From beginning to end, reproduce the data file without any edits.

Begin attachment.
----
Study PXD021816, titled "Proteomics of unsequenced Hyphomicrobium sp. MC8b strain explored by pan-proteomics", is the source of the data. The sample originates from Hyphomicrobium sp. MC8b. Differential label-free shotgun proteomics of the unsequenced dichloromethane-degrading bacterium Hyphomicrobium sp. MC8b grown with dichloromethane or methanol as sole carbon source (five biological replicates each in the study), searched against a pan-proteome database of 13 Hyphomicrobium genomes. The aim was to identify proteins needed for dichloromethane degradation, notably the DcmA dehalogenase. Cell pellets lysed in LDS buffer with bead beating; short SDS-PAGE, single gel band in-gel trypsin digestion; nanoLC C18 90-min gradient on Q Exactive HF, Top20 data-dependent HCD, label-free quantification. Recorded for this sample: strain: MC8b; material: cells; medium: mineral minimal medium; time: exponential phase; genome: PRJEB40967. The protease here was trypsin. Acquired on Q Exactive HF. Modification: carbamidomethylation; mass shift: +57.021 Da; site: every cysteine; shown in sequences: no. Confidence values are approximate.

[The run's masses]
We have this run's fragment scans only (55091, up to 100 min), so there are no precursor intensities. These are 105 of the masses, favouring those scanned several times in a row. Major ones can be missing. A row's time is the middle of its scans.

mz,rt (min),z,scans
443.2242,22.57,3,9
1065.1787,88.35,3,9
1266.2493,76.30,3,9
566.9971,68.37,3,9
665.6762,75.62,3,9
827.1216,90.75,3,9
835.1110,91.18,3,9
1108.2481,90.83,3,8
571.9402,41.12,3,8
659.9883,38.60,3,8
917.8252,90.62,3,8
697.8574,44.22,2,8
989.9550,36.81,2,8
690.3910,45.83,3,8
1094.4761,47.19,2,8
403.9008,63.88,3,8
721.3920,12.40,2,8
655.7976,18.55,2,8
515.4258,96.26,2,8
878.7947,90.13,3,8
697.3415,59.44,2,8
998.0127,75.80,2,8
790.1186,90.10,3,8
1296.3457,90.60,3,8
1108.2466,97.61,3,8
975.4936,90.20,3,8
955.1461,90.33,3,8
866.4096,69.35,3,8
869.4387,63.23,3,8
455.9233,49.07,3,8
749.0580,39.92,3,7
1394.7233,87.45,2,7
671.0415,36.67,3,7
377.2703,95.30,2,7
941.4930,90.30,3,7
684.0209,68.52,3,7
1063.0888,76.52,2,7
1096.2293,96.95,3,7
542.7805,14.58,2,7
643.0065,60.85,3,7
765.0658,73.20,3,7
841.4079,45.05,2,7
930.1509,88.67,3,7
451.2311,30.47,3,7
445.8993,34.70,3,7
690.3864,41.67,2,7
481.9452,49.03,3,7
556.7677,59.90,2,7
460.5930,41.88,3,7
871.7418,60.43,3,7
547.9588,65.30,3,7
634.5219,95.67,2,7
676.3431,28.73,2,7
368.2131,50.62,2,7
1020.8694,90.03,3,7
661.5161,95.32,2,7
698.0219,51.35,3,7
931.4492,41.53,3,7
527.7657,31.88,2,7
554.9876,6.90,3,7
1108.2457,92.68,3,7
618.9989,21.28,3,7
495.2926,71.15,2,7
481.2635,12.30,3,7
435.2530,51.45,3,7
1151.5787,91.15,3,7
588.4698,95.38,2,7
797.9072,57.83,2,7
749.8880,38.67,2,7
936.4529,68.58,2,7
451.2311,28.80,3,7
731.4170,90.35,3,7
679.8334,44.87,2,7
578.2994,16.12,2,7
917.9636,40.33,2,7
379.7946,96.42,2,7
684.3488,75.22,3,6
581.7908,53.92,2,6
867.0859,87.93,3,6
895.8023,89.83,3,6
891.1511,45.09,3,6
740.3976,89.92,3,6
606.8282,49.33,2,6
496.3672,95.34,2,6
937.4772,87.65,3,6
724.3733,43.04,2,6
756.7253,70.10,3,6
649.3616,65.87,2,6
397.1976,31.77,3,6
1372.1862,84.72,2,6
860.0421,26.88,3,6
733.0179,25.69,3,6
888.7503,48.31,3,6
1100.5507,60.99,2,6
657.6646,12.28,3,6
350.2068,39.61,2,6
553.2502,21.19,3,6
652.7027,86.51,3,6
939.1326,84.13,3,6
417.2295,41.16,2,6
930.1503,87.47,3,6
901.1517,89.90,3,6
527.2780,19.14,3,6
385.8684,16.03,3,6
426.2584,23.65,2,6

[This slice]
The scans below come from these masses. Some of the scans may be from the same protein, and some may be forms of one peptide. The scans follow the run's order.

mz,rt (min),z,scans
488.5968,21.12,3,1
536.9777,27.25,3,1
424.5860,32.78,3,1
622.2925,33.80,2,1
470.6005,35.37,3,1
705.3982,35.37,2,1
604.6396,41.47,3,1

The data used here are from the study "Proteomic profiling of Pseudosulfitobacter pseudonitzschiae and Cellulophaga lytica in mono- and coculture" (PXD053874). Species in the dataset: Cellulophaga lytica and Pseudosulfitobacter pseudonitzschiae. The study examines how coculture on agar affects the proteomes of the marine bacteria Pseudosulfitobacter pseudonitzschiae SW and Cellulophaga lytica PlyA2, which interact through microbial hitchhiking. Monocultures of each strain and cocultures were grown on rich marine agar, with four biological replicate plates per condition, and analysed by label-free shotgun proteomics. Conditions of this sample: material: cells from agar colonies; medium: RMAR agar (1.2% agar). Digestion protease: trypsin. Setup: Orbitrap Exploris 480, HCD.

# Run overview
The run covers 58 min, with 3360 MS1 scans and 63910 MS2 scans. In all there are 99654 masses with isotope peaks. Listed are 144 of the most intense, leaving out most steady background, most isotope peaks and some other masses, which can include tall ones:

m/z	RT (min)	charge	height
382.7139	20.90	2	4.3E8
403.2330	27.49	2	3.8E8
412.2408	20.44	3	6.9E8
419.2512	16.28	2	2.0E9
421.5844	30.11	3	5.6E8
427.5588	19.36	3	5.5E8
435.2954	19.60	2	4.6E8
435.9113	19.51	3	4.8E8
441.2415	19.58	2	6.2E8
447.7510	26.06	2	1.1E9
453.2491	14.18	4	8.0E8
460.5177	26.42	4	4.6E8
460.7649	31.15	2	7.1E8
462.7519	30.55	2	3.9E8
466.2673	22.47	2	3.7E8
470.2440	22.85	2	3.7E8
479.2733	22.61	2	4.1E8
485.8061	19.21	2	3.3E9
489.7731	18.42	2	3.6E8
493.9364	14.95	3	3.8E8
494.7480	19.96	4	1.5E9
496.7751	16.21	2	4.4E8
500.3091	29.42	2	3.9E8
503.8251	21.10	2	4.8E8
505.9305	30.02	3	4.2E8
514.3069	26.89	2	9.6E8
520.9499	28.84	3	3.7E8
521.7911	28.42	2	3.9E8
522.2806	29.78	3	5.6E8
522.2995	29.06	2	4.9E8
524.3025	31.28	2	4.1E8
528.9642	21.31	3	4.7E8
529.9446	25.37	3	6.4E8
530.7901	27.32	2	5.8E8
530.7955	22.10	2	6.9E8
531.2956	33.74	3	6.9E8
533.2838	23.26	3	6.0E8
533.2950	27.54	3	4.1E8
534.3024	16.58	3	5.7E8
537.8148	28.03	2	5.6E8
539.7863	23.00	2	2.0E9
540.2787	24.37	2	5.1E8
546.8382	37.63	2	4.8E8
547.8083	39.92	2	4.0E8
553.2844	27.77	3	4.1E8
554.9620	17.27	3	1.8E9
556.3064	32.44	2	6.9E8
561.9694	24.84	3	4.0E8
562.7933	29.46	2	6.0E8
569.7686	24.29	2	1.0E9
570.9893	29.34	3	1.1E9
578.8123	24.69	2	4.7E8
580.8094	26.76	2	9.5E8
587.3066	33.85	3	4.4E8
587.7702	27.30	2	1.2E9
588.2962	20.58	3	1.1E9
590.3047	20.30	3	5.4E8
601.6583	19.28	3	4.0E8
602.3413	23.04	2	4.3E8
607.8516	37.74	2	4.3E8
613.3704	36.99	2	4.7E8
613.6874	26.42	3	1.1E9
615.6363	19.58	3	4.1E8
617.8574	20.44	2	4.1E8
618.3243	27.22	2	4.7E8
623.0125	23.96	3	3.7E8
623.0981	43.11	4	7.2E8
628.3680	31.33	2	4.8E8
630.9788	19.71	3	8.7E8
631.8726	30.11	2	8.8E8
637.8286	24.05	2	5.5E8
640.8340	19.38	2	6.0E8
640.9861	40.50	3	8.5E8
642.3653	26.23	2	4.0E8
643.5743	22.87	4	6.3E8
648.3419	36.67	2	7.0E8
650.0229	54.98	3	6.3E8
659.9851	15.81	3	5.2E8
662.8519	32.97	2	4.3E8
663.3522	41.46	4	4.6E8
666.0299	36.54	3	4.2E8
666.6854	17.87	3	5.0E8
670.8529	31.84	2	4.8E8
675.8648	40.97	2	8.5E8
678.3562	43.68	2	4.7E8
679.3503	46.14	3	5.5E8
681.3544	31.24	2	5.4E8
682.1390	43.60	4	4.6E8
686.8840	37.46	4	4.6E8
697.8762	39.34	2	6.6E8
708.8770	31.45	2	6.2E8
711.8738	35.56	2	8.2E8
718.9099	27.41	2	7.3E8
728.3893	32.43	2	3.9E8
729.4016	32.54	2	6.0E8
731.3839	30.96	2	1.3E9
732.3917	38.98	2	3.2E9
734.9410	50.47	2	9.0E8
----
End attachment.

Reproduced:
Study PXD021816, titled "Proteomics of unsequenced Hyphomicrobium sp. MC8b strain explored by pan-proteomics", is the source of the data. The sample originates from Hyphomicrobium sp. MC8b. Differential label-free shotgun proteomics of the unsequenced dichloromethane-degrading bacterium Hyphomicrobium sp. MC8b grown with dichloromethane or methanol as sole carbon source (five biological replicates each in the study), searched against a pan-proteome database of 13 Hyphomicrobium genomes. The aim was to identify proteins needed for dichloromethane degradation, notably the DcmA dehalogenase. Cell pellets lysed in LDS buffer with bead beating; short SDS-PAGE, single gel band in-gel trypsin digestion; nanoLC C18 90-min gradient on Q Exactive HF, Top20 data-dependent HCD, label-free quantification. Recorded for this sample: strain: MC8b; material: cells; medium: mineral minimal medium; time: exponential phase; genome: PRJEB40967. The protease here was trypsin. Acquired on Q Exactive HF. Modification: carbamidomethylation; mass shift: +57.021 Da; site: every cysteine; shown in sequences: no. Confidence values are approximate.

[The run's masses]
We have this run's fragment scans only (55091, up to 100 min), so there are no precursor intensities. These are 105 of the masses, favouring those scanned several times in a row. Major ones can be missing. A row's time is the middle of its scans.

mz,rt (min),z,scans
443.2242,22.57,3,9
1065.1787,88.35,3,9
1266.2493,76.30,3,9
566.9971,68.37,3,9
665.6762,75.62,3,9
827.1216,90.75,3,9
835.1110,91.18,3,9
1108.2481,90.83,3,8
571.9402,41.12,3,8
659.9883,38.60,3,8
917.8252,90.62,3,8
697.8574,44.22,2,8
989.9550,36.81,2,8
690.3910,45.83,3,8
1094.4761,47.19,2,8
403.9008,63.88,3,8
721.3920,12.40,2,8
655.7976,18.55,2,8
515.4258,96.26,2,8
878.7947,90.13,3,8
697.3415,59.44,2,8
998.0127,75.80,2,8
790.1186,90.10,3,8
1296.3457,90.60,3,8
1108.2466,97.61,3,8
975.4936,90.20,3,8
955.1461,90.33,3,8
866.4096,69.35,3,8
869.4387,63.23,3,8
455.9233,49.07,3,8
749.0580,39.92,3,7
1394.7233,87.45,2,7
671.0415,36.67,3,7
377.2703,95.30,2,7
941.4930,90.30,3,7
684.0209,68.52,3,7
1063.0888,76.52,2,7
1096.2293,96.95,3,7
542.7805,14.58,2,7
643.0065,60.85,3,7
765.0658,73.20,3,7
841.4079,45.05,2,7
930.1509,88.67,3,7
451.2311,30.47,3,7
445.8993,34.70,3,7
690.3864,41.67,2,7
481.9452,49.03,3,7
556.7677,59.90,2,7
460.5930,41.88,3,7
871.7418,60.43,3,7
547.9588,65.30,3,7
634.5219,95.67,2,7
676.3431,28.73,2,7
368.2131,50.62,2,7
1020.8694,90.03,3,7
661.5161,95.32,2,7
698.0219,51.35,3,7
931.4492,41.53,3,7
527.7657,31.88,2,7
554.9876,6.90,3,7
1108.2457,92.68,3,7
618.9989,21.28,3,7
495.2926,71.15,2,7
481.2635,12.30,3,7
435.2530,51.45,3,7
1151.5787,91.15,3,7
588.4698,95.38,2,7
797.9072,57.83,2,7
749.8880,38.67,2,7
936.4529,68.58,2,7
451.2311,28.80,3,7
731.4170,90.35,3,7
679.8334,44.87,2,7
578.2994,16.12,2,7
917.9636,40.33,2,7
379.7946,96.42,2,7
684.3488,75.22,3,6
581.7908,53.92,2,6
867.0859,87.93,3,6
895.8023,89.83,3,6
891.1511,45.09,3,6
740.3976,89.92,3,6
606.8282,49.33,2,6
496.3672,95.34,2,6
937.4772,87.65,3,6
724.3733,43.04,2,6
756.7253,70.10,3,6
649.3616,65.87,2,6
397.1976,31.77,3,6
1372.1862,84.72,2,6
860.0421,26.88,3,6
733.0179,25.69,3,6
888.7503,48.31,3,6
1100.5507,60.99,2,6
657.6646,12.28,3,6
350.2068,39.61,2,6
553.2502,21.19,3,6
652.7027,86.51,3,6
939.1326,84.13,3,6
417.2295,41.16,2,6
930.1503,87.47,3,6
901.1517,89.90,3,6
527.2780,19.14,3,6
385.8684,16.03,3,6
426.2584,23.65,2,6

[This slice]
The scans below come from these masses. Some of the scans may be from the same protein, and some may be forms of one peptide. The scans follow the run's order.

mz,rt (min),z,scans
488.5968,21.12,3,1
536.9777,27.25,3,1
424.5860,32.78,3,1
622.2925,33.80,2,1
470.6005,35.37,3,1
705.3982,35.37,2,1
604.6396,41.47,3,1

The data used here are from the study "Proteomic profiling of Pseudosulfitobacter pseudonitzschiae and Cellulophaga lytica in mono- and coculture" (PXD053874). Species in the dataset: Cellulophaga lytica and Pseudosulfitobacter pseudonitzschiae. The study examines how coculture on agar affects the proteomes of the marine bacteria Pseudosulfitobacter pseudonitzschiae SW and Cellulophaga lytica PlyA2, which interact through microbial hitchhiking. Monocultures of each strain and cocultures were grown on rich marine agar, with four biological replicate plates per condition, and analysed by label-free shotgun proteomics. Conditions of this sample: material: cells from agar colonies; medium: RMAR agar (1.2% agar). Digestion protease: trypsin. Setup: Orbitrap Exploris 480, HCD.

# Run overview
The run covers 58 min, with 3360 MS1 scans and 63910 MS2 scans. In all there are 99654 masses with isotope peaks. Listed are 144 of the most intense, leaving out most steady background, most isotope peaks and some other masses, which can include tall ones:

m/z	RT (min)	charge	height
382.7139	20.90	2	4.3E8
403.2330	27.49	2	3.8E8
412.2408	20.44	3	6.9E8
419.2512	16.28	2	2.0E9
421.5844	30.11	3	5.6E8
427.5588	19.36	3	5.5E8
435.2954	19.60	2	4.6E8
435.9113	19.51	3	4.8E8
441.2415	19.58	2	6.2E8
447.7510	26.06	2	1.1E9
453.2491	14.18	4	8.0E8
460.5177	26.42	4	4.6E8
460.7649	31.15	2	7.1E8
462.7519	30.55	2	3.9E8
466.2673	22.47	2	3.7E8
470.2440	22.85	2	3.7E8
479.2733	22.61	2	4.1E8
485.8061	19.21	2	3.3E9
489.7731	18.42	2	3.6E8
493.9364	14.95	3	3.8E8
494.7480	19.96	4	1.5E9
496.7751	16.21	2	4.4E8
500.3091	29.42	2	3.9E8
503.8251	21.10	2	4.8E8
505.9305	30.02	3	4.2E8
514.3069	26.89	2	9.6E8
520.9499	28.84	3	3.7E8
521.7911	28.42	2	3.9E8
522.2806	29.78	3	5.6E8
522.2995	29.06	2	4.9E8
524.3025	31.28	2	4.1E8
528.9642	21.31	3	4.7E8
529.9446	25.37	3	6.4E8
530.7901	27.32	2	5.8E8
530.7955	22.10	2	6.9E8
531.2956	33.74	3	6.9E8
533.2838	23.26	3	6.0E8
533.2950	27.54	3	4.1E8
534.3024	16.58	3	5.7E8
537.8148	28.03	2	5.6E8
539.7863	23.00	2	2.0E9
540.2787	24.37	2	5.1E8
546.8382	37.63	2	4.8E8
547.8083	39.92	2	4.0E8
553.2844	27.77	3	4.1E8
554.9620	17.27	3	1.8E9
556.3064	32.44	2	6.9E8
561.9694	24.84	3	4.0E8
562.7933	29.46	2	6.0E8
569.7686	24.29	2	1.0E9
570.9893	29.34	3	1.1E9
578.8123	24.69	2	4.7E8
580.8094	26.76	2	9.5E8
587.3066	33.85	3	4.4E8
587.7702	27.30	2	1.2E9
588.2962	20.58	3	1.1E9
590.3047	20.30	3	5.4E8
601.6583	19.28	3	4.0E8
602.3413	23.04	2	4.3E8
607.8516	37.74	2	4.3E8
613.3704	36.99	2	4.7E8
613.6874	26.42	3	1.1E9
615.6363	19.58	3	4.1E8
617.8574	20.44	2	4.1E8
618.3243	27.22	2	4.7E8
623.0125	23.96	3	3.7E8
623.0981	43.11	4	7.2E8
628.3680	31.33	2	4.8E8
630.9788	19.71	3	8.7E8
631.8726	30.11	2	8.8E8
637.8286	24.05	2	5.5E8
640.8340	19.38	2	6.0E8
640.9861	40.50	3	8.5E8
642.3653	26.23	2	4.0E8
643.5743	22.87	4	6.3E8
648.3419	36.67	2	7.0E8
650.0229	54.98	3	6.3E8
659.9851	15.81	3	5.2E8
662.8519	32.97	2	4.3E8
663.3522	41.46	4	4.6E8
666.0299	36.54	3	4.2E8
666.6854	17.87	3	5.0E8
670.8529	31.84	2	4.8E8
675.8648	40.97	2	8.5E8
678.3562	43.68	2	4.7E8
679.3503	46.14	3	5.5E8
681.3544	31.24	2	5.4E8
682.1390	43.60	4	4.6E8
686.8840	37.46	4	4.6E8
697.8762	39.34	2	6.6E8
708.8770	31.45	2	6.2E8
711.8738	35.56	2	8.2E8
718.9099	27.41	2	7.3E8
728.3893	32.43	2	3.9E8
729.4016	32.54	2	6.0E8
731.3839	30.96	2	1.3E9
732.3917	38.98	2	3.2E9
734.9410	50.47	2	9.0E8